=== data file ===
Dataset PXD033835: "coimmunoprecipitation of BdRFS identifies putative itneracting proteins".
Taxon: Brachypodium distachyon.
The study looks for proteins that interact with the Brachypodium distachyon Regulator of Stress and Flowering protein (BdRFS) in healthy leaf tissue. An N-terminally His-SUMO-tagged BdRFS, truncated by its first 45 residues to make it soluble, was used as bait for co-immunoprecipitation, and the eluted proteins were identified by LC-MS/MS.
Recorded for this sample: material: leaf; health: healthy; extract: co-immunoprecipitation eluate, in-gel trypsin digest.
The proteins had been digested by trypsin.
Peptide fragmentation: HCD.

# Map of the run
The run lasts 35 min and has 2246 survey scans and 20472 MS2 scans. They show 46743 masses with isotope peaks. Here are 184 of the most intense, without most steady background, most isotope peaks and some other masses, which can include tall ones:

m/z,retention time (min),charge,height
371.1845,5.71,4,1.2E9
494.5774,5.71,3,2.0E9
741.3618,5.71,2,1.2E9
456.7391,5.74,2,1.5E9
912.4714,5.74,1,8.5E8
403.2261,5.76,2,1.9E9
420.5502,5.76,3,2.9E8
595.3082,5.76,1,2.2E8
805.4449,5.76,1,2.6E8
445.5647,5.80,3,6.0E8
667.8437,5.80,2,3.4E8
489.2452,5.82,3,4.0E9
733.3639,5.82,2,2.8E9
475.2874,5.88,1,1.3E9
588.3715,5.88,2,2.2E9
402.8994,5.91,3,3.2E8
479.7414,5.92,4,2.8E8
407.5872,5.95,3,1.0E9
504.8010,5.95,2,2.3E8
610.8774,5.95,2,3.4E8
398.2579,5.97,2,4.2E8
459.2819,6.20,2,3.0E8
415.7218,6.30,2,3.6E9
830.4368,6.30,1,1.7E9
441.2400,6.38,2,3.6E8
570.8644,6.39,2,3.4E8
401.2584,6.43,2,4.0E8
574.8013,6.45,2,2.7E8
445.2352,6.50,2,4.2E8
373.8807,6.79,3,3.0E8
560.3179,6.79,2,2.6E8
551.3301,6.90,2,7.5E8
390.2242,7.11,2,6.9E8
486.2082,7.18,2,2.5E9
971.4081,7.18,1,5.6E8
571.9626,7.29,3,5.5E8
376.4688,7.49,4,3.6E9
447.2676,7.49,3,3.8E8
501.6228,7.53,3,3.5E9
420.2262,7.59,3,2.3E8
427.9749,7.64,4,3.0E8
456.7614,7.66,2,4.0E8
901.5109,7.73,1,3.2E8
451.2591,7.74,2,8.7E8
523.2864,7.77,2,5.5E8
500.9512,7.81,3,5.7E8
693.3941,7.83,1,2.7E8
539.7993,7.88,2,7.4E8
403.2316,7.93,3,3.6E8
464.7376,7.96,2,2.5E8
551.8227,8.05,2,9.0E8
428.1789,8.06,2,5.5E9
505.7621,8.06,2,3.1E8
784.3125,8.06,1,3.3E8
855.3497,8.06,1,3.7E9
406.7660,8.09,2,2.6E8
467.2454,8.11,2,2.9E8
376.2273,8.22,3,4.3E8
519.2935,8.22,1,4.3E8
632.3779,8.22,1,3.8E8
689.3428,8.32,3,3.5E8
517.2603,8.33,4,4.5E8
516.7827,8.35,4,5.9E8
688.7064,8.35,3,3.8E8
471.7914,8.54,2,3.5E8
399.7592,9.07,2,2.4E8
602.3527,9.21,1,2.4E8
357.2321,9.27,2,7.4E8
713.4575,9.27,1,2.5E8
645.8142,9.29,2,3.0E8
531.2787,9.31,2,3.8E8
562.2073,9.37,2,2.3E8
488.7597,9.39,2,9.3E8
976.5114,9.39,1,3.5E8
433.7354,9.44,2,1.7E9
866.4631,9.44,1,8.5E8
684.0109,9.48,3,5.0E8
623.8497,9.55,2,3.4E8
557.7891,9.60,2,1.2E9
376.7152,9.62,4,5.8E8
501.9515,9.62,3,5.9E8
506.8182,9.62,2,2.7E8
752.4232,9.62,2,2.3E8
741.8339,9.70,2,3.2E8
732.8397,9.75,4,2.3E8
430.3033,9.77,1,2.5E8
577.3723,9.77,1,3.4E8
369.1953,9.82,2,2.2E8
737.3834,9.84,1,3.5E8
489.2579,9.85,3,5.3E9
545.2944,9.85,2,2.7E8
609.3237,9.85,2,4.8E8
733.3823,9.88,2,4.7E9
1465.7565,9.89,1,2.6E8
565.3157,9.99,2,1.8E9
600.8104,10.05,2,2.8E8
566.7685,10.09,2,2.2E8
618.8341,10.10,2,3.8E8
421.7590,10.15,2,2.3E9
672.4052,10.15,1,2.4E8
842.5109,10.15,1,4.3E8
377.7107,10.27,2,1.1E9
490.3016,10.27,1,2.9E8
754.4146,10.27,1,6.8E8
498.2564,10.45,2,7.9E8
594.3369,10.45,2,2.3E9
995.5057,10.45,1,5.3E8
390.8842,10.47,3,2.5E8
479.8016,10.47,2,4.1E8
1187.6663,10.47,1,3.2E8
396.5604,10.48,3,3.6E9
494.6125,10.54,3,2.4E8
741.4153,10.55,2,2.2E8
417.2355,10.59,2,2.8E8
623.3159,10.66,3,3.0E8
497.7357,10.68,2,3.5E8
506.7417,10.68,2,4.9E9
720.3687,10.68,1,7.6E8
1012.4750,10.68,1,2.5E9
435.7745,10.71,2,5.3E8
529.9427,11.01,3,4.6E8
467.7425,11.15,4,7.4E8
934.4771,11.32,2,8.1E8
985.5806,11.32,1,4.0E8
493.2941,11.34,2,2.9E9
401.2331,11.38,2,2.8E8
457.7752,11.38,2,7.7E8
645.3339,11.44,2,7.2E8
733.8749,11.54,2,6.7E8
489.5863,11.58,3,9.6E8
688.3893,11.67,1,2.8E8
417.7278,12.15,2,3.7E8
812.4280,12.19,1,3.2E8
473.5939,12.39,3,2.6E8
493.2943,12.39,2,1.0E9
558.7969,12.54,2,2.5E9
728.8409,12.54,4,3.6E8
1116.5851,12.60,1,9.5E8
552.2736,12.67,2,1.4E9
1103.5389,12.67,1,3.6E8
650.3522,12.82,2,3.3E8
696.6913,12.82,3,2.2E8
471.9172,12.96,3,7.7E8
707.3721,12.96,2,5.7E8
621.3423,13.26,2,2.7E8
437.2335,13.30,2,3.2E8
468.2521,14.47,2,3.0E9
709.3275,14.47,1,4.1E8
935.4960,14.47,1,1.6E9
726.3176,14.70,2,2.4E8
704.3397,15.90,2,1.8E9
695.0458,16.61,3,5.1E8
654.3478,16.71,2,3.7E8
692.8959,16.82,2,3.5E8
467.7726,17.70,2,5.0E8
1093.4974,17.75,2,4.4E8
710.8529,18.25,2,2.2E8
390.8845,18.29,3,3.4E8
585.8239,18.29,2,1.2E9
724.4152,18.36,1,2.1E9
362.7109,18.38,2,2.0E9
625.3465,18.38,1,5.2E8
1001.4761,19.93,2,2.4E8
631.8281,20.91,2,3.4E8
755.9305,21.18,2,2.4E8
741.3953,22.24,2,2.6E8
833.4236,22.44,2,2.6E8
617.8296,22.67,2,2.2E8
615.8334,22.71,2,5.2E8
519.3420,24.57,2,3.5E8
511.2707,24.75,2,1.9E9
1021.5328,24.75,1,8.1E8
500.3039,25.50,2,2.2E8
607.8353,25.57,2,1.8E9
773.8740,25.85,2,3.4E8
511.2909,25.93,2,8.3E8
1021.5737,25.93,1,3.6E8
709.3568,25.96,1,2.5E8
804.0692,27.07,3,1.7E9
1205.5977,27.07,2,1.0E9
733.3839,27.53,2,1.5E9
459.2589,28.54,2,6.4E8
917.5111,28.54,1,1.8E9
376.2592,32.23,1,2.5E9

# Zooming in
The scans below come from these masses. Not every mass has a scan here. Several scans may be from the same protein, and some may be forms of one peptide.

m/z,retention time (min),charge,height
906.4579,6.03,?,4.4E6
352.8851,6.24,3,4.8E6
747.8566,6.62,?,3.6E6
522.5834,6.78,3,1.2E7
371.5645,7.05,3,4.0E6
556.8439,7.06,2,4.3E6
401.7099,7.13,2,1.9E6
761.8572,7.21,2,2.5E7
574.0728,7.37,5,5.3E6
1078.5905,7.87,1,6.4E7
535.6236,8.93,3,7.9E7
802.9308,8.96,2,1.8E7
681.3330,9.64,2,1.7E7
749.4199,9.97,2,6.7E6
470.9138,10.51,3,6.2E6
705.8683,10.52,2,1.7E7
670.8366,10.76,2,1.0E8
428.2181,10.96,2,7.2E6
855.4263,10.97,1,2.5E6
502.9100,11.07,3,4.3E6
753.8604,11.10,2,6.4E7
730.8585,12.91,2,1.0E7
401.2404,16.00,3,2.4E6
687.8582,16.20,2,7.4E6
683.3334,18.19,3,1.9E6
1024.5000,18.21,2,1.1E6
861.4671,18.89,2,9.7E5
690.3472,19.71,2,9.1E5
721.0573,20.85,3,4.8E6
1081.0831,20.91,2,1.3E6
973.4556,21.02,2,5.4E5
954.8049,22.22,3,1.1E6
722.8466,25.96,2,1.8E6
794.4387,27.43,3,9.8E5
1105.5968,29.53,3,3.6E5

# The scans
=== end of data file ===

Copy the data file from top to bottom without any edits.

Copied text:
Dataset PXD033835: "coimmunoprecipitation of BdRFS identifies putative itneracting proteins".
Taxon: Brachypodium distachyon.
The study looks for proteins that interact with the Brachypodium distachyon Regulator of Stress and Flowering protein (BdRFS) in healthy leaf tissue. An N-terminally His-SUMO-tagged BdRFS, truncated by its first 45 residues to make it soluble, was used as bait for co-immunoprecipitation, and the eluted proteins were identified by LC-MS/MS.
Recorded for this sample: material: leaf; health: healthy; extract: co-immunoprecipitation eluate, in-gel trypsin digest.
The proteins had been digested by trypsin.
Peptide fragmentation: HCD.

# Map of the run
The run lasts 35 min and has 2246 survey scans and 20472 MS2 scans. They show 46743 masses with isotope peaks. Here are 184 of the most intense, without most steady background, most isotope peaks and some other masses, which can include tall ones:

m/z,retention time (min),charge,height
371.1845,5.71,4,1.2E9
494.5774,5.71,3,2.0E9
741.3618,5.71,2,1.2E9
456.7391,5.74,2,1.5E9
912.4714,5.74,1,8.5E8
403.2261,5.76,2,1.9E9
420.5502,5.76,3,2.9E8
595.3082,5.76,1,2.2E8
805.4449,5.76,1,2.6E8
445.5647,5.80,3,6.0E8
667.8437,5.80,2,3.4E8
489.2452,5.82,3,4.0E9
733.3639,5.82,2,2.8E9
475.2874,5.88,1,1.3E9
588.3715,5.88,2,2.2E9
402.8994,5.91,3,3.2E8
479.7414,5.92,4,2.8E8
407.5872,5.95,3,1.0E9
504.8010,5.95,2,2.3E8
610.8774,5.95,2,3.4E8
398.2579,5.97,2,4.2E8
459.2819,6.20,2,3.0E8
415.7218,6.30,2,3.6E9
830.4368,6.30,1,1.7E9
441.2400,6.38,2,3.6E8
570.8644,6.39,2,3.4E8
401.2584,6.43,2,4.0E8
574.8013,6.45,2,2.7E8
445.2352,6.50,2,4.2E8
373.8807,6.79,3,3.0E8
560.3179,6.79,2,2.6E8
551.3301,6.90,2,7.5E8
390.2242,7.11,2,6.9E8
486.2082,7.18,2,2.5E9
971.4081,7.18,1,5.6E8
571.9626,7.29,3,5.5E8
376.4688,7.49,4,3.6E9
447.2676,7.49,3,3.8E8
501.6228,7.53,3,3.5E9
420.2262,7.59,3,2.3E8
427.9749,7.64,4,3.0E8
456.7614,7.66,2,4.0E8
901.5109,7.73,1,3.2E8
451.2591,7.74,2,8.7E8
523.2864,7.77,2,5.5E8
500.9512,7.81,3,5.7E8
693.3941,7.83,1,2.7E8
539.7993,7.88,2,7.4E8
403.2316,7.93,3,3.6E8
464.7376,7.96,2,2.5E8
551.8227,8.05,2,9.0E8
428.1789,8.06,2,5.5E9
505.7621,8.06,2,3.1E8
784.3125,8.06,1,3.3E8
855.3497,8.06,1,3.7E9
406.7660,8.09,2,2.6E8
467.2454,8.11,2,2.9E8
376.2273,8.22,3,4.3E8
519.2935,8.22,1,4.3E8
632.3779,8.22,1,3.8E8
689.3428,8.32,3,3.5E8
517.2603,8.33,4,4.5E8
516.7827,8.35,4,5.9E8
688.7064,8.35,3,3.8E8
471.7914,8.54,2,3.5E8
399.7592,9.07,2,2.4E8
602.3527,9.21,1,2.4E8
357.2321,9.27,2,7.4E8
713.4575,9.27,1,2.5E8
645.8142,9.29,2,3.0E8
531.2787,9.31,2,3.8E8
562.2073,9.37,2,2.3E8
488.7597,9.39,2,9.3E8
976.5114,9.39,1,3.5E8
433.7354,9.44,2,1.7E9
866.4631,9.44,1,8.5E8
684.0109,9.48,3,5.0E8
623.8497,9.55,2,3.4E8
557.7891,9.60,2,1.2E9
376.7152,9.62,4,5.8E8
501.9515,9.62,3,5.9E8
506.8182,9.62,2,2.7E8
752.4232,9.62,2,2.3E8
741.8339,9.70,2,3.2E8
732.8397,9.75,4,2.3E8
430.3033,9.77,1,2.5E8
577.3723,9.77,1,3.4E8
369.1953,9.82,2,2.2E8
737.3834,9.84,1,3.5E8
489.2579,9.85,3,5.3E9
545.2944,9.85,2,2.7E8
609.3237,9.85,2,4.8E8
733.3823,9.88,2,4.7E9
1465.7565,9.89,1,2.6E8
565.3157,9.99,2,1.8E9
600.8104,10.05,2,2.8E8
566.7685,10.09,2,2.2E8
618.8341,10.10,2,3.8E8
421.7590,10.15,2,2.3E9
672.4052,10.15,1,2.4E8
842.5109,10.15,1,4.3E8
377.7107,10.27,2,1.1E9
490.3016,10.27,1,2.9E8
754.4146,10.27,1,6.8E8
498.2564,10.45,2,7.9E8
594.3369,10.45,2,2.3E9
995.5057,10.45,1,5.3E8
390.8842,10.47,3,2.5E8
479.8016,10.47,2,4.1E8
1187.6663,10.47,1,3.2E8
396.5604,10.48,3,3.6E9
494.6125,10.54,3,2.4E8
741.4153,10.55,2,2.2E8
417.2355,10.59,2,2.8E8
623.3159,10.66,3,3.0E8
497.7357,10.68,2,3.5E8
506.7417,10.68,2,4.9E9
720.3687,10.68,1,7.6E8
1012.4750,10.68,1,2.5E9
435.7745,10.71,2,5.3E8
529.9427,11.01,3,4.6E8
467.7425,11.15,4,7.4E8
934.4771,11.32,2,8.1E8
985.5806,11.32,1,4.0E8
493.2941,11.34,2,2.9E9
401.2331,11.38,2,2.8E8
457.7752,11.38,2,7.7E8
645.3339,11.44,2,7.2E8
733.8749,11.54,2,6.7E8
489.5863,11.58,3,9.6E8
688.3893,11.67,1,2.8E8
417.7278,12.15,2,3.7E8
812.4280,12.19,1,3.2E8
473.5939,12.39,3,2.6E8
493.2943,12.39,2,1.0E9
558.7969,12.54,2,2.5E9
728.8409,12.54,4,3.6E8
1116.5851,12.60,1,9.5E8
552.2736,12.67,2,1.4E9
1103.5389,12.67,1,3.6E8
650.3522,12.82,2,3.3E8
696.6913,12.82,3,2.2E8
471.9172,12.96,3,7.7E8
707.3721,12.96,2,5.7E8
621.3423,13.26,2,2.7E8
437.2335,13.30,2,3.2E8
468.2521,14.47,2,3.0E9
709.3275,14.47,1,4.1E8
935.4960,14.47,1,1.6E9
726.3176,14.70,2,2.4E8
704.3397,15.90,2,1.8E9
695.0458,16.61,3,5.1E8
654.3478,16.71,2,3.7E8
692.8959,16.82,2,3.5E8
467.7726,17.70,2,5.0E8
1093.4974,17.75,2,4.4E8
710.8529,18.25,2,2.2E8
390.8845,18.29,3,3.4E8
585.8239,18.29,2,1.2E9
724.4152,18.36,1,2.1E9
362.7109,18.38,2,2.0E9
625.3465,18.38,1,5.2E8
1001.4761,19.93,2,2.4E8
631.8281,20.91,2,3.4E8
755.9305,21.18,2,2.4E8
741.3953,22.24,2,2.6E8
833.4236,22.44,2,2.6E8
617.8296,22.67,2,2.2E8
615.8334,22.71,2,5.2E8
519.3420,24.57,2,3.5E8
511.2707,24.75,2,1.9E9
1021.5328,24.75,1,8.1E8
500.3039,25.50,2,2.2E8
607.8353,25.57,2,1.8E9
773.8740,25.85,2,3.4E8
511.2909,25.93,2,8.3E8
1021.5737,25.93,1,3.6E8
709.3568,25.96,1,2.5E8
804.0692,27.07,3,1.7E9
1205.5977,27.07,2,1.0E9
733.3839,27.53,2,1.5E9
459.2589,28.54,2,6.4E8
917.5111,28.54,1,1.8E9
376.2592,32.23,1,2.5E9

# Zooming in
The scans below come from these masses. Not every mass has a scan here. Several scans may be from the same protein, and some may be forms of one peptide.

m/z,retention time (min),charge,height
906.4579,6.03,?,4.4E6
352.8851,6.24,3,4.8E6
747.8566,6.62,?,3.6E6
522.5834,6.78,3,1.2E7
371.5645,7.05,3,4.0E6
556.8439,7.06,2,4.3E6
401.7099,7.13,2,1.9E6
761.8572,7.21,2,2.5E7
574.0728,7.37,5,5.3E6
1078.5905,7.87,1,6.4E7
535.6236,8.93,3,7.9E7
802.9308,8.96,2,1.8E7
681.3330,9.64,2,1.7E7
749.4199,9.97,2,6.7E6
470.9138,10.51,3,6.2E6
705.8683,10.52,2,1.7E7
670.8366,10.76,2,1.0E8
428.2181,10.96,2,7.2E6
855.4263,10.97,1,2.5E6
502.9100,11.07,3,4.3E6
753.8604,11.10,2,6.4E7
730.8585,12.91,2,1.0E7
401.2404,16.00,3,2.4E6
687.8582,16.20,2,7.4E6
683.3334,18.19,3,1.9E6
1024.5000,18.21,2,1.1E6
861.4671,18.89,2,9.7E5
690.3472,19.71,2,9.1E5
721.0573,20.85,3,4.8E6
1081.0831,20.91,2,1.3E6
973.4556,21.02,2,5.4E5
954.8049,22.22,3,1.1E6
722.8466,25.96,2,1.8E6
794.4387,27.43,3,9.8E5
1105.5968,29.53,3,3.6E5

# The scans